Hyper threading


If the operating system schedules multiple threads against a hyper-threaded CPU, the CLR automatically takes advantage of this. This is certainly the case for new versions of the OS like Windows Server 2003.

Also, the CLR did work to properly spin on a hyper threaded system. If you are writing your own spinlocks in managed code, be sure to use Thread.SpinWait so that you get the same benefits.

We also tune subsystems like the scalable server GC so that they make sensible decisions for hyper threading.

Comments (5)

  1. Hi Chris,

    (Wow, i’m very impressed by dropping a comment on one of your posts)

    It’s almost a question, in fact. I was looking for infos about hyperthreading yesterday, and I found a page on Intel’s web site that says that both versions of XP support hyperthreading (with a compatible CPU, of course).

    Link:
    http://www.intel.com/support/platform/ht/os.htm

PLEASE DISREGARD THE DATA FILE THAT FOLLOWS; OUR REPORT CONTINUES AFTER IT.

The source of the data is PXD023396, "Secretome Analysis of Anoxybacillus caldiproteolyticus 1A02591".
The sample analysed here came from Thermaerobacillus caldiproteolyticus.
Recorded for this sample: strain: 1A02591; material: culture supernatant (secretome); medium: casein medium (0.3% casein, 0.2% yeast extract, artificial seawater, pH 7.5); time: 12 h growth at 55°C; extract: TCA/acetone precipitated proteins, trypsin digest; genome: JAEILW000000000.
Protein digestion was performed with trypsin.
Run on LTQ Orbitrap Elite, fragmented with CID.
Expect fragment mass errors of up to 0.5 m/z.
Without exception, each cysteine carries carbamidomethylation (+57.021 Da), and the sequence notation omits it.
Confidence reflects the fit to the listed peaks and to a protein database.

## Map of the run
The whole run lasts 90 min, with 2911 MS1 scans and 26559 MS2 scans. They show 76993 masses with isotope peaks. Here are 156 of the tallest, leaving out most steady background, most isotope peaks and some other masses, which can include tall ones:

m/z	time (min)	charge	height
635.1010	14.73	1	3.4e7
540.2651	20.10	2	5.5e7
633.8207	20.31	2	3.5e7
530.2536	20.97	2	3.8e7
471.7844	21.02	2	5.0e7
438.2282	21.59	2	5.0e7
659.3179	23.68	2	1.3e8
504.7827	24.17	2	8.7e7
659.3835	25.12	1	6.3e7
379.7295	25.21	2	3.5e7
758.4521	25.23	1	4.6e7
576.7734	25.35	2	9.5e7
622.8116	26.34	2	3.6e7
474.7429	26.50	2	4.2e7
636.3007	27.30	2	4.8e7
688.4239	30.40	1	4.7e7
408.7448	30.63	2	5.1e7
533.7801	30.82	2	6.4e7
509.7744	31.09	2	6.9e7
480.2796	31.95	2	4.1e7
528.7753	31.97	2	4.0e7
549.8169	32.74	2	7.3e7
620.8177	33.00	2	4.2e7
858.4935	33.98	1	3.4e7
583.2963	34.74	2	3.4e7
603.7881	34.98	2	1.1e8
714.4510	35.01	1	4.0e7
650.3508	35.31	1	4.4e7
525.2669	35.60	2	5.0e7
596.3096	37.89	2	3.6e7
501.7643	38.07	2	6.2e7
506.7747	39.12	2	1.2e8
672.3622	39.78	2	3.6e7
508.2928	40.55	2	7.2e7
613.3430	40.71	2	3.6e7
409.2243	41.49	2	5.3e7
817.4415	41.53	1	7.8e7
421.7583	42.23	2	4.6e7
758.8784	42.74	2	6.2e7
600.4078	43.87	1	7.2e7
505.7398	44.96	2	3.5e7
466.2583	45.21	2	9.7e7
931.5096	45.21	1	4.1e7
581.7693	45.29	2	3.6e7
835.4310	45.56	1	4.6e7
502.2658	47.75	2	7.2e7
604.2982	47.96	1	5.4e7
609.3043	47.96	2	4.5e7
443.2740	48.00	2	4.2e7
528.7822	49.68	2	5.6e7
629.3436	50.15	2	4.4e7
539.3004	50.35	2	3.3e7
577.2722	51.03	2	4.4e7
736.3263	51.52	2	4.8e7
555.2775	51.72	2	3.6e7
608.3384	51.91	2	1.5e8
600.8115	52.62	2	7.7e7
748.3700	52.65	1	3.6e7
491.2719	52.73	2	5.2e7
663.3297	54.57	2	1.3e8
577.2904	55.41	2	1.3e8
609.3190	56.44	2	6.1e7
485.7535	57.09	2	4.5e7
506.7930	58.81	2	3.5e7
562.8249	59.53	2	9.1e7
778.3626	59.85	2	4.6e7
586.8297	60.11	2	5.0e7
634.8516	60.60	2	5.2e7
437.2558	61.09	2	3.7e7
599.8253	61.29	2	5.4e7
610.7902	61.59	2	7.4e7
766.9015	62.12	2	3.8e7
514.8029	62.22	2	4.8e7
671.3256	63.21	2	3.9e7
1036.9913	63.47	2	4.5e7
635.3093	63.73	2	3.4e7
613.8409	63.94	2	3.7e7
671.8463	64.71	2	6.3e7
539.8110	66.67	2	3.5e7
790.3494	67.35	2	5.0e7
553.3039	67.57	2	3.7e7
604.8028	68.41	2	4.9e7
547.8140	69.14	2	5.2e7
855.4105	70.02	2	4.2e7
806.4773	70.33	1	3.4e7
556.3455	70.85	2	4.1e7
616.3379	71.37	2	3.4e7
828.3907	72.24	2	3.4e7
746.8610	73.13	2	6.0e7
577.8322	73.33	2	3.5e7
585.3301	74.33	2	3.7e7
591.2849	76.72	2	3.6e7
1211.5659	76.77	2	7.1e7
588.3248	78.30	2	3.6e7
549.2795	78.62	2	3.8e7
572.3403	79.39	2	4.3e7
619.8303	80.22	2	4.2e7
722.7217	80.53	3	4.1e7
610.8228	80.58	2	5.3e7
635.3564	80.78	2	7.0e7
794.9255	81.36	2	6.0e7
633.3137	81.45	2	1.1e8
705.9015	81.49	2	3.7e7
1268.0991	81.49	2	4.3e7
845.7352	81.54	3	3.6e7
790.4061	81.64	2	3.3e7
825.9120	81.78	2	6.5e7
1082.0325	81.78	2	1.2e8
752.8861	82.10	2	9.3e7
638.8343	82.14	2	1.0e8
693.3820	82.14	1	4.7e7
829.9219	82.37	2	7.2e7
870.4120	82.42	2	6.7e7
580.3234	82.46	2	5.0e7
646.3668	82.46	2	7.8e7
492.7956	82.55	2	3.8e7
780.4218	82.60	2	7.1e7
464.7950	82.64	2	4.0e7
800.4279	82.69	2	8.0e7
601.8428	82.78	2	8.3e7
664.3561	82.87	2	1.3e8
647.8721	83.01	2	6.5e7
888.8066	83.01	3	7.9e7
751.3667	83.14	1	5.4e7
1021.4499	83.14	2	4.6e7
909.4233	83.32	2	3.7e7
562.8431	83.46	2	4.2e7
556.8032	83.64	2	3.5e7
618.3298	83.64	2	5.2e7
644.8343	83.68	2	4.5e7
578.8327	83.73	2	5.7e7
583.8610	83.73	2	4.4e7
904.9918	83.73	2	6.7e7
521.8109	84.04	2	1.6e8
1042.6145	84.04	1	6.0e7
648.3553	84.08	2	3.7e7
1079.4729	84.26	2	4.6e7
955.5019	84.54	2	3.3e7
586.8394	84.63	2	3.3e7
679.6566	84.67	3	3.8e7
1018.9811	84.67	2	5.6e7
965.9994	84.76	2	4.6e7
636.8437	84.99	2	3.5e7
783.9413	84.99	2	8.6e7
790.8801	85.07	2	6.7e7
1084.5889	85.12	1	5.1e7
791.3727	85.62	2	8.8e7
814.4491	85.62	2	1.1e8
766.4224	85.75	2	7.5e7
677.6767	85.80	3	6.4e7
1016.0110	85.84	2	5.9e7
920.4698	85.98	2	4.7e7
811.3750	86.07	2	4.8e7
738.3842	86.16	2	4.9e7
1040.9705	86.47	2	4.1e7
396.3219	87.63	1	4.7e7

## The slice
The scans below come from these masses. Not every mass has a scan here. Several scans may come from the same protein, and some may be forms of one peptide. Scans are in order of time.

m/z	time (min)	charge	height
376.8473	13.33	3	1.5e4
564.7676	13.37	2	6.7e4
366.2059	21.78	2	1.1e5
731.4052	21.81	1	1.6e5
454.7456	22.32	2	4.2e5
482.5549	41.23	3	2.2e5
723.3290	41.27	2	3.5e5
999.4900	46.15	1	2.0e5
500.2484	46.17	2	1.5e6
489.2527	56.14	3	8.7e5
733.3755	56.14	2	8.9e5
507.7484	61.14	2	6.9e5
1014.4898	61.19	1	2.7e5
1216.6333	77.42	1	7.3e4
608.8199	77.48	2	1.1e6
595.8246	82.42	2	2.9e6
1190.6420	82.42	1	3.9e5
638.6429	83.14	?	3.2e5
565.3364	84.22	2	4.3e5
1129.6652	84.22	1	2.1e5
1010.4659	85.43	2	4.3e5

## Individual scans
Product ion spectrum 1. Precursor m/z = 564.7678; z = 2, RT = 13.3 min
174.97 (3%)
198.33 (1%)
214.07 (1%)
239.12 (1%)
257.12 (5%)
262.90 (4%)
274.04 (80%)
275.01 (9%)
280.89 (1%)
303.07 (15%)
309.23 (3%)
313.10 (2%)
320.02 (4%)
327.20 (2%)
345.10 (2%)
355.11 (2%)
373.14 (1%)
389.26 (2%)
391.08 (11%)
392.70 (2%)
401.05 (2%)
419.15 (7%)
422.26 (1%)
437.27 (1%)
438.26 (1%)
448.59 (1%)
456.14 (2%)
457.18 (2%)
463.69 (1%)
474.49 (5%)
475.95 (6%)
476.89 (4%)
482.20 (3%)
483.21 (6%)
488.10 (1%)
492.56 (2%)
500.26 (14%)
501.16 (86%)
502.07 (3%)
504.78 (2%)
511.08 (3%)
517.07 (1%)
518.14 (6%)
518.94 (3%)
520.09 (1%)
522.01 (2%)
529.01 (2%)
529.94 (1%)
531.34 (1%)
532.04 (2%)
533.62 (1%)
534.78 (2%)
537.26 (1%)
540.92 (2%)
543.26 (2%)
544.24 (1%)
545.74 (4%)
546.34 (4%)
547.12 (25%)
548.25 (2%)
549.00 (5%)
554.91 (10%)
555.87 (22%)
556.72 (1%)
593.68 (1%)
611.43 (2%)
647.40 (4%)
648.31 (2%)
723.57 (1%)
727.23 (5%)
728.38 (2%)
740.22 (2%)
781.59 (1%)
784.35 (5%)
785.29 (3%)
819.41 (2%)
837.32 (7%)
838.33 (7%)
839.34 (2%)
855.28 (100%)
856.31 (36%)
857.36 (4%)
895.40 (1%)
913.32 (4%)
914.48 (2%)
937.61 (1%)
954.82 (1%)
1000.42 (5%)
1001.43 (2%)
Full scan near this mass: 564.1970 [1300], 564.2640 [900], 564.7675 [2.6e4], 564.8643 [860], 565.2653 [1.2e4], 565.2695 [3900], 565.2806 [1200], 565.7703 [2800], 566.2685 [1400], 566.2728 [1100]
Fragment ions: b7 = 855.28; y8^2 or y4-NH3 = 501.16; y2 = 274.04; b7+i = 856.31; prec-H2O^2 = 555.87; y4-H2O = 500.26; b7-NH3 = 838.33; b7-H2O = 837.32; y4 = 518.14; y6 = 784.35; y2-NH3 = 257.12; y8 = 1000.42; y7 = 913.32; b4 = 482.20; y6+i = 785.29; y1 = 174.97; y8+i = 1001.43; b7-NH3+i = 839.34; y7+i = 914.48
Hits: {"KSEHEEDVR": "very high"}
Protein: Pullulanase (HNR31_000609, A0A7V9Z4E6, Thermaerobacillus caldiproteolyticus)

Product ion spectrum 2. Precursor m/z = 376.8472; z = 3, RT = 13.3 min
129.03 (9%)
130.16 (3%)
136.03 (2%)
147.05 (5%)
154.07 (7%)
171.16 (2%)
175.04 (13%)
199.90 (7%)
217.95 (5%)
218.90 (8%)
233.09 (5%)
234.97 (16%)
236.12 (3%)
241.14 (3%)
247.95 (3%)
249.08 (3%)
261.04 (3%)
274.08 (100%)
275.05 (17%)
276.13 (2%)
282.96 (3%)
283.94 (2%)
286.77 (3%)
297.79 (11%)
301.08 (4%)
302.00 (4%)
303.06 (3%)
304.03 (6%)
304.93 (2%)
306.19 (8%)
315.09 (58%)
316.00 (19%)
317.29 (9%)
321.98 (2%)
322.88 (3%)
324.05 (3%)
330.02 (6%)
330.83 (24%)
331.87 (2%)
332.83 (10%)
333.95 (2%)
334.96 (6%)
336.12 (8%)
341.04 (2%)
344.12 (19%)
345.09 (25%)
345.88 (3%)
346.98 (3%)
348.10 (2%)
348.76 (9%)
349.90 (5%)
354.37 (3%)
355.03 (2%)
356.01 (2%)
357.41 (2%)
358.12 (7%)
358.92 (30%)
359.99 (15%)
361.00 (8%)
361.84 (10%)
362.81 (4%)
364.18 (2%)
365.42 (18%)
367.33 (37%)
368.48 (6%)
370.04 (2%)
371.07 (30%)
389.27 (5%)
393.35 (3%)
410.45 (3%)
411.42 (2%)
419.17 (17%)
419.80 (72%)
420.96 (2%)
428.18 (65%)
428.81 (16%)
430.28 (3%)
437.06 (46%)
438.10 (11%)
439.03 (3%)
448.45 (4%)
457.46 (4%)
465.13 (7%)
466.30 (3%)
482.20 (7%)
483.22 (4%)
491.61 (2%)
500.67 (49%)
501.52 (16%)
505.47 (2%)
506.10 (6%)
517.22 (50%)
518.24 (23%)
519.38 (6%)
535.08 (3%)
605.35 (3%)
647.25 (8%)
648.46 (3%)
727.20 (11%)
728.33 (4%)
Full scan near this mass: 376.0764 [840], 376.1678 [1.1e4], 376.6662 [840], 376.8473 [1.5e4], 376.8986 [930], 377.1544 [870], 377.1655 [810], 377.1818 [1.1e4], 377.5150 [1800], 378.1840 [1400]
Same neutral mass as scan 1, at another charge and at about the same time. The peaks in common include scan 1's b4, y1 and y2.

So, does the CLR take advantage of an HT CPU on XP too?

    /Christophe

  2. Chris Brumme says:

    Yes it does.

  3. Brian Grunkemeyer says:

    Chris, thanks for mentioning the SpinWait method. We’ve talked about this a few times in the past, but this never came up. I’ll use it in a few of my test cases. Perhaps I should mention this in my reliability document?

  4. The .NET 1.0 SDK documentation for Thread.SpinWait is not exactly illuminating:

    Thread.SpinWait Method [C#]: Causes a thread to wait the number of times defined by the iterations parameter.

    What exactly does Thread.SpinWait do?

  5. Chris Brumme says:

    Assume the usual caveats about how implementations are subject to change, etc.

    In a loop, we do a ‘rep nop’ instruction for the number of iterations you specify. This instruction is the approved way to create a yield from one logical CPU to another logical CPU of a hyper-threaded physical CPU.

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